Now that we’ve decided to stick to a budget and monitor each category of expenses that hurts our monthly savings, let’s focus today on the one where we can see significant results with just a little bit of attention and initiative.
In this first of a two-part series on cutting down household electricity bills, we’ll look at some simple steps one can take to save loads of cash:
• Beware of the ‘phantom’
Moving beyond the obvious suggestion that you must switch off all the electronic gadgets and appliances when you aren’t using them, I’ll urge you to unplug them whenever you can.
Not only do your gadgets consume power in a standby mode but are also prone to ‘phantom’ electricity usage.
“Many appliances continue to draw a small amount of power when they are switched off. These ‘phantom’ loads occur in most appliances that use electricity, such as VCRs, televisions, stereos, computers, and kitchen appliances,” the US department of Energy notes.
Alternatively, use a power strip: you can cut the power to the appliances using the switch on the power strip.
• Switch to CFLs
Compact fluorescent lamps (CFLs), though slightly expensive than incandescent light bulbs - give the same amount of light, have a longer life and use less power.
CFLs will also keep your homes cooler than the incandescent light bulbs as the heat produced due to lighting will be reduced. This is a dual power-saving benefit, as it’ll be easier for air conditioners (AC) to cool your homes during summers.
• Raise the AC thermostat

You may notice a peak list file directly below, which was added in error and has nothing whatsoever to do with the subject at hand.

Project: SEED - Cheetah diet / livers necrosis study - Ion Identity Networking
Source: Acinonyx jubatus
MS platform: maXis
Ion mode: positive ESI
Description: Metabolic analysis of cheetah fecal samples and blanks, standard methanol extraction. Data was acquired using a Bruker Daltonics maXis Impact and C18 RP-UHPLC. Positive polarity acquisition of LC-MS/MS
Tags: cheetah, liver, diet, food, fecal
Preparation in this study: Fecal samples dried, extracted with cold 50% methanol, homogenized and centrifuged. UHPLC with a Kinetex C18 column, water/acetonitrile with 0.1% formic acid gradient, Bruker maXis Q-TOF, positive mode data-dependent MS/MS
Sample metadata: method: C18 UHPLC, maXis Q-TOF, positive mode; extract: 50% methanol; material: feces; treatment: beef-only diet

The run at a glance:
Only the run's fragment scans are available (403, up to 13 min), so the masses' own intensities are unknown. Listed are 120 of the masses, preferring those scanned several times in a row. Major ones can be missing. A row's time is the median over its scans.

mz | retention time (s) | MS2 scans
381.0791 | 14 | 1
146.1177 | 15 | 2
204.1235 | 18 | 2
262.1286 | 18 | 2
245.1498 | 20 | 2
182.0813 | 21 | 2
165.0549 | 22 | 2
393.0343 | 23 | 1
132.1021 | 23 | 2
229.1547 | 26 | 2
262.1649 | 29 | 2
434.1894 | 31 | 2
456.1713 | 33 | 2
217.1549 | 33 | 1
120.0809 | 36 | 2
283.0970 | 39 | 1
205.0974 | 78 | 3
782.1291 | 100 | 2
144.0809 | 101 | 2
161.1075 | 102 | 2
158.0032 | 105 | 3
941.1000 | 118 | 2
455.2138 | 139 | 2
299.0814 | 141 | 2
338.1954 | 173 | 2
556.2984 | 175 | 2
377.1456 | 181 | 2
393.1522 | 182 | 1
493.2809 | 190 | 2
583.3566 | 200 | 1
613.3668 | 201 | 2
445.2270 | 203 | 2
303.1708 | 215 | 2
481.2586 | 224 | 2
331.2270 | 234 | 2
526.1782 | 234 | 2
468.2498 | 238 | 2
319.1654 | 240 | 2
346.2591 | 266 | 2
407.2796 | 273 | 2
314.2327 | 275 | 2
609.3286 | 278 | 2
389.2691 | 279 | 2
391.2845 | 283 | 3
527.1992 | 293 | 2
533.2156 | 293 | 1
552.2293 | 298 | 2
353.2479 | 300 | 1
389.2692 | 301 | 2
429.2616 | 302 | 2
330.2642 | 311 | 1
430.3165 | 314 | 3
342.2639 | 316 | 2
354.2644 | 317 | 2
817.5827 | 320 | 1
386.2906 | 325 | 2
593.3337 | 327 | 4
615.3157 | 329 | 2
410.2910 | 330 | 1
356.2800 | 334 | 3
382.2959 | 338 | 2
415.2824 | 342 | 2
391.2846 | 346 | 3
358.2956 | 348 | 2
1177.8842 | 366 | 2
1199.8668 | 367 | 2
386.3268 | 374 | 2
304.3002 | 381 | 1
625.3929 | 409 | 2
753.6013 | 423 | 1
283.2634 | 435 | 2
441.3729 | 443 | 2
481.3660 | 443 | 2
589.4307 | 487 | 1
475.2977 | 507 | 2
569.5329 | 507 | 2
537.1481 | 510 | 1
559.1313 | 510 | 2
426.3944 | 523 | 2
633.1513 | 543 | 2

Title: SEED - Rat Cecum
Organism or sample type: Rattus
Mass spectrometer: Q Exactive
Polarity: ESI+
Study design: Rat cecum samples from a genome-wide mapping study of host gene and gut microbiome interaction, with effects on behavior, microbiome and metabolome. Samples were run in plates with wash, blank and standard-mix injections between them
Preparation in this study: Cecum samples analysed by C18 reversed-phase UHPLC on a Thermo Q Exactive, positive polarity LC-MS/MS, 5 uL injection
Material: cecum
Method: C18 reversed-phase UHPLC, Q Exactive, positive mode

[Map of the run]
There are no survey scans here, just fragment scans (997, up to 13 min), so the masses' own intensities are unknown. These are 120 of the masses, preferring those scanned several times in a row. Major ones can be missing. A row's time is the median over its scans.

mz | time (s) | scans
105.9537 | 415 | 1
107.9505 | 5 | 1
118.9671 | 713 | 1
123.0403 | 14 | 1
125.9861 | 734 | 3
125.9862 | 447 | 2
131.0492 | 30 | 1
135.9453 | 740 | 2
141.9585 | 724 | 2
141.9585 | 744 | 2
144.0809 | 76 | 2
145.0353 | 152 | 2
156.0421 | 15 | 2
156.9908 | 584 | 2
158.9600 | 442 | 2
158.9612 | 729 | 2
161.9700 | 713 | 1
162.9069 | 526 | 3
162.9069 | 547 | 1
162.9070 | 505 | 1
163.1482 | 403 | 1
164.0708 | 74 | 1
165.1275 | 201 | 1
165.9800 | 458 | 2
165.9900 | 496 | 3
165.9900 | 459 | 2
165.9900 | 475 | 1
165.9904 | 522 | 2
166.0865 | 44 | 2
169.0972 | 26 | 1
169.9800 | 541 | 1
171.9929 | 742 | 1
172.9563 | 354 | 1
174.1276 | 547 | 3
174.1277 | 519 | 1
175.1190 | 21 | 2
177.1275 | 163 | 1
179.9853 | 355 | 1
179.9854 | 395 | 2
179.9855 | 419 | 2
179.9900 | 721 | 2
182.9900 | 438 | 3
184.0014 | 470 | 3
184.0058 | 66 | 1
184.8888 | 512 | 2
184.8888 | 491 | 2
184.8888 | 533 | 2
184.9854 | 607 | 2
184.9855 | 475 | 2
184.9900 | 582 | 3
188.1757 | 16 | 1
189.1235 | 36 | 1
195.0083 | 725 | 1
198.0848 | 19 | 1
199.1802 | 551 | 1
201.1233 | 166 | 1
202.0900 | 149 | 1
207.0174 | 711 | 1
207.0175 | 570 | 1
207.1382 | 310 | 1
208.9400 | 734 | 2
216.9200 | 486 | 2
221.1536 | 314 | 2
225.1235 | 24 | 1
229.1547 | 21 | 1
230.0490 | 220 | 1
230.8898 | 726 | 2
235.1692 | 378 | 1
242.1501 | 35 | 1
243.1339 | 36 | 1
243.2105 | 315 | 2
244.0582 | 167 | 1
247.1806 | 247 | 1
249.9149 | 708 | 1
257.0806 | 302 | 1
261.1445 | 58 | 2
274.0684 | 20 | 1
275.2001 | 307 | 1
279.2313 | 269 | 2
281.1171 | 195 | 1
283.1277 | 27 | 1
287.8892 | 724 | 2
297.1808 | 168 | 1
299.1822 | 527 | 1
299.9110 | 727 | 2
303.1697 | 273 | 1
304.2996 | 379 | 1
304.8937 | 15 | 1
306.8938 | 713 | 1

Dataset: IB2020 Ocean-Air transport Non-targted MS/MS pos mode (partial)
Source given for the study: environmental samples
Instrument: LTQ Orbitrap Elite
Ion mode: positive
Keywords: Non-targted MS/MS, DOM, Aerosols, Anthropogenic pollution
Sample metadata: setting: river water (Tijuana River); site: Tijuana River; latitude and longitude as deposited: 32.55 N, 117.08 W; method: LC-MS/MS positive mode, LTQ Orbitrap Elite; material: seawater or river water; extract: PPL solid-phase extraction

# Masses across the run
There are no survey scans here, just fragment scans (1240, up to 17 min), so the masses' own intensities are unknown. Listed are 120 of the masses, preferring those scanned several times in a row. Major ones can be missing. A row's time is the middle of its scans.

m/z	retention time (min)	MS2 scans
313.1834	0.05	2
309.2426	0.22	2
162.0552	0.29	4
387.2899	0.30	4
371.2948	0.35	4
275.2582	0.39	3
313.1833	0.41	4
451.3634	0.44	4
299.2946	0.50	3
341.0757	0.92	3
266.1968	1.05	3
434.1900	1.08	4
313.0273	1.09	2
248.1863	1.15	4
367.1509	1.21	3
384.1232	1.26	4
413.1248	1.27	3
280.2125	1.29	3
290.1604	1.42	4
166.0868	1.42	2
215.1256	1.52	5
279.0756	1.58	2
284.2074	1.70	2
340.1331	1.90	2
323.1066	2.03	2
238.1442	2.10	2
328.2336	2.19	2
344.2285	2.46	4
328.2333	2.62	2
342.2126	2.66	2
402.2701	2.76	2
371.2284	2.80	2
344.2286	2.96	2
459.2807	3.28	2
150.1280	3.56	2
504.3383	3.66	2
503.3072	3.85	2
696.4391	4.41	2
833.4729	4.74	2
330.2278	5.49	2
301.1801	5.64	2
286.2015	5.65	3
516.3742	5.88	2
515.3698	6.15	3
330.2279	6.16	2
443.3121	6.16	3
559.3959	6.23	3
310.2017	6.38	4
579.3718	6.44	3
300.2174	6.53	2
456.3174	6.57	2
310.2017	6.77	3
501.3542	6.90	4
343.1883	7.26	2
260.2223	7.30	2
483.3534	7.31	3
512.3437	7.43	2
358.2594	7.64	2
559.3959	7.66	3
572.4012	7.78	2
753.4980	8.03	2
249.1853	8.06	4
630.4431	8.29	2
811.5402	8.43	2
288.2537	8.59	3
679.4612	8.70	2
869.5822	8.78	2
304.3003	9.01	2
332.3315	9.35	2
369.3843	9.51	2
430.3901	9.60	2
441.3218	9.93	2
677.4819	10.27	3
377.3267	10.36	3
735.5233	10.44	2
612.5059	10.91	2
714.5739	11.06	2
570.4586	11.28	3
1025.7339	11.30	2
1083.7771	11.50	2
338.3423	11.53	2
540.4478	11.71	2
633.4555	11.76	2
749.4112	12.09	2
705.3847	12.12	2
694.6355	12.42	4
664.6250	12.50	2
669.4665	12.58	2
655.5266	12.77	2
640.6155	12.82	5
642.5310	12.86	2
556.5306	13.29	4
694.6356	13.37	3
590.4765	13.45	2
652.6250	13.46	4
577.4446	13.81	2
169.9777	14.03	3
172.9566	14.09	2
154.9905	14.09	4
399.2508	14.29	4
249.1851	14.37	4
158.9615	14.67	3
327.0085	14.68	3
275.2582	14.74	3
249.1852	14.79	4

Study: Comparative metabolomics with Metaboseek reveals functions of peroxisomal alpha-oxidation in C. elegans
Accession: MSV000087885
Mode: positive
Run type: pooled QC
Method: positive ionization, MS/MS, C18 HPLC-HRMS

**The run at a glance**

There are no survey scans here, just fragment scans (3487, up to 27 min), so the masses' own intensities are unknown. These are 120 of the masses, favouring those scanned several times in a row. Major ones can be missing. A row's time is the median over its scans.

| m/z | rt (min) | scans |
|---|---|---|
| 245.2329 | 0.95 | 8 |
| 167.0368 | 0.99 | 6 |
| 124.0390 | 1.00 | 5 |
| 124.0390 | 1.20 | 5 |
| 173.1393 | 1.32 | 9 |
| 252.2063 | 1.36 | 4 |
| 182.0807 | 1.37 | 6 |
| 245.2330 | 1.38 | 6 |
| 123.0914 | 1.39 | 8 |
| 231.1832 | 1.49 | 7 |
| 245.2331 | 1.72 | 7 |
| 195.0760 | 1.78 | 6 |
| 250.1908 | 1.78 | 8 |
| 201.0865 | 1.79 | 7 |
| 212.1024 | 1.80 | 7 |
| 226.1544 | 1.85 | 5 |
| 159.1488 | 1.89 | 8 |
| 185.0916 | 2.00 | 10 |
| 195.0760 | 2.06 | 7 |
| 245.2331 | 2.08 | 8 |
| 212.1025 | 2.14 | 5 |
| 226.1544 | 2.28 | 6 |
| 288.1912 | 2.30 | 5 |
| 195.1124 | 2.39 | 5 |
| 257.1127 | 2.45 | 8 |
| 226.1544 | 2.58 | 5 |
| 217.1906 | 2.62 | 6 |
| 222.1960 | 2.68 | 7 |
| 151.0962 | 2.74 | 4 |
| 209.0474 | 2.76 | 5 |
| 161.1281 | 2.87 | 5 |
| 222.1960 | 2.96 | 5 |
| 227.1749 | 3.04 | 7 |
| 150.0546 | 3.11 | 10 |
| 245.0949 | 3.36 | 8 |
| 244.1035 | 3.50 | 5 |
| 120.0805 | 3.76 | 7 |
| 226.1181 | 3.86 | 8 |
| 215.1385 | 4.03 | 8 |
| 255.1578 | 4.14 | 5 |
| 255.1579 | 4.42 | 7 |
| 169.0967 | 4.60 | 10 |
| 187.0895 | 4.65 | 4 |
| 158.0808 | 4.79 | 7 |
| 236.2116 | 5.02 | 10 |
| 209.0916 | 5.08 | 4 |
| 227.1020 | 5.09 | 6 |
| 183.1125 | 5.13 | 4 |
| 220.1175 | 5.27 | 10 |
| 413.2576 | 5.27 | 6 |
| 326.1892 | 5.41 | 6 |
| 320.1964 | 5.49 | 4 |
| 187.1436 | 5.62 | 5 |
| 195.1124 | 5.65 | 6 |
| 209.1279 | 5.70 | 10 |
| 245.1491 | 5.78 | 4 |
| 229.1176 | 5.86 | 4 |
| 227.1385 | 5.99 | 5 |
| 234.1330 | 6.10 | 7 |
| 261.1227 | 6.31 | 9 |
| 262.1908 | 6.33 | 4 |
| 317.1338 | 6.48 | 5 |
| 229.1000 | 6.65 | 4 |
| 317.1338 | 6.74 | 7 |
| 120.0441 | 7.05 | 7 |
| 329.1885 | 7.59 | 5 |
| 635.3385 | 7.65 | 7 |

The equation is simple: lesser energy consumption translates into significant savings in your power costs.
Notching up the AC by three to five degrees saves up to 30 percent in energy consumption and electricity bills, according to Limitless Executive Director Design and Planning Doug Kelbaugh .
So what is the optimum temperature to set our ACs at?
Dubai Electricity and Water Authority (DEWA) recommends adjusting our air-conditioning to 24 degrees Celcius.
Also, don’t forget to switch it off once you’re out of the room or set it to 28 degrees Celcius.
• Install a programmable thermostat
A programmable thermostat can save a lot on your bills by automatically adjusting the AC temperature in your homes to an optimum level once you fall asleep or aren’t at home.
Now why would people still keep their AC on, when not at home? Well, a lot of families have pets to care for - and it’s challenging for them to keep down their electricity bills - yet leaving their beloved ones in comfort (especially during the summers) while they’re away at work.
Again, this is an investment to start with, but the benefits that such thermostats offer, will ensure you’ll recover your cash in the form of savings over a period of time.
• Mind the gaps
Make sure that there are no air leaks through your (closed) windows and doors or even walls or ceilings. This applies to your refrigerator doors too.
A loose seal will allow cold air to escape and your ACs and refrigerators will have to work harder to keep you (or your food) cooler.
• Switch to fans whenever possible
Barring the sweltering summers, the temperatures in the Middle East are quite pleasant for the rest of the 4-6 months.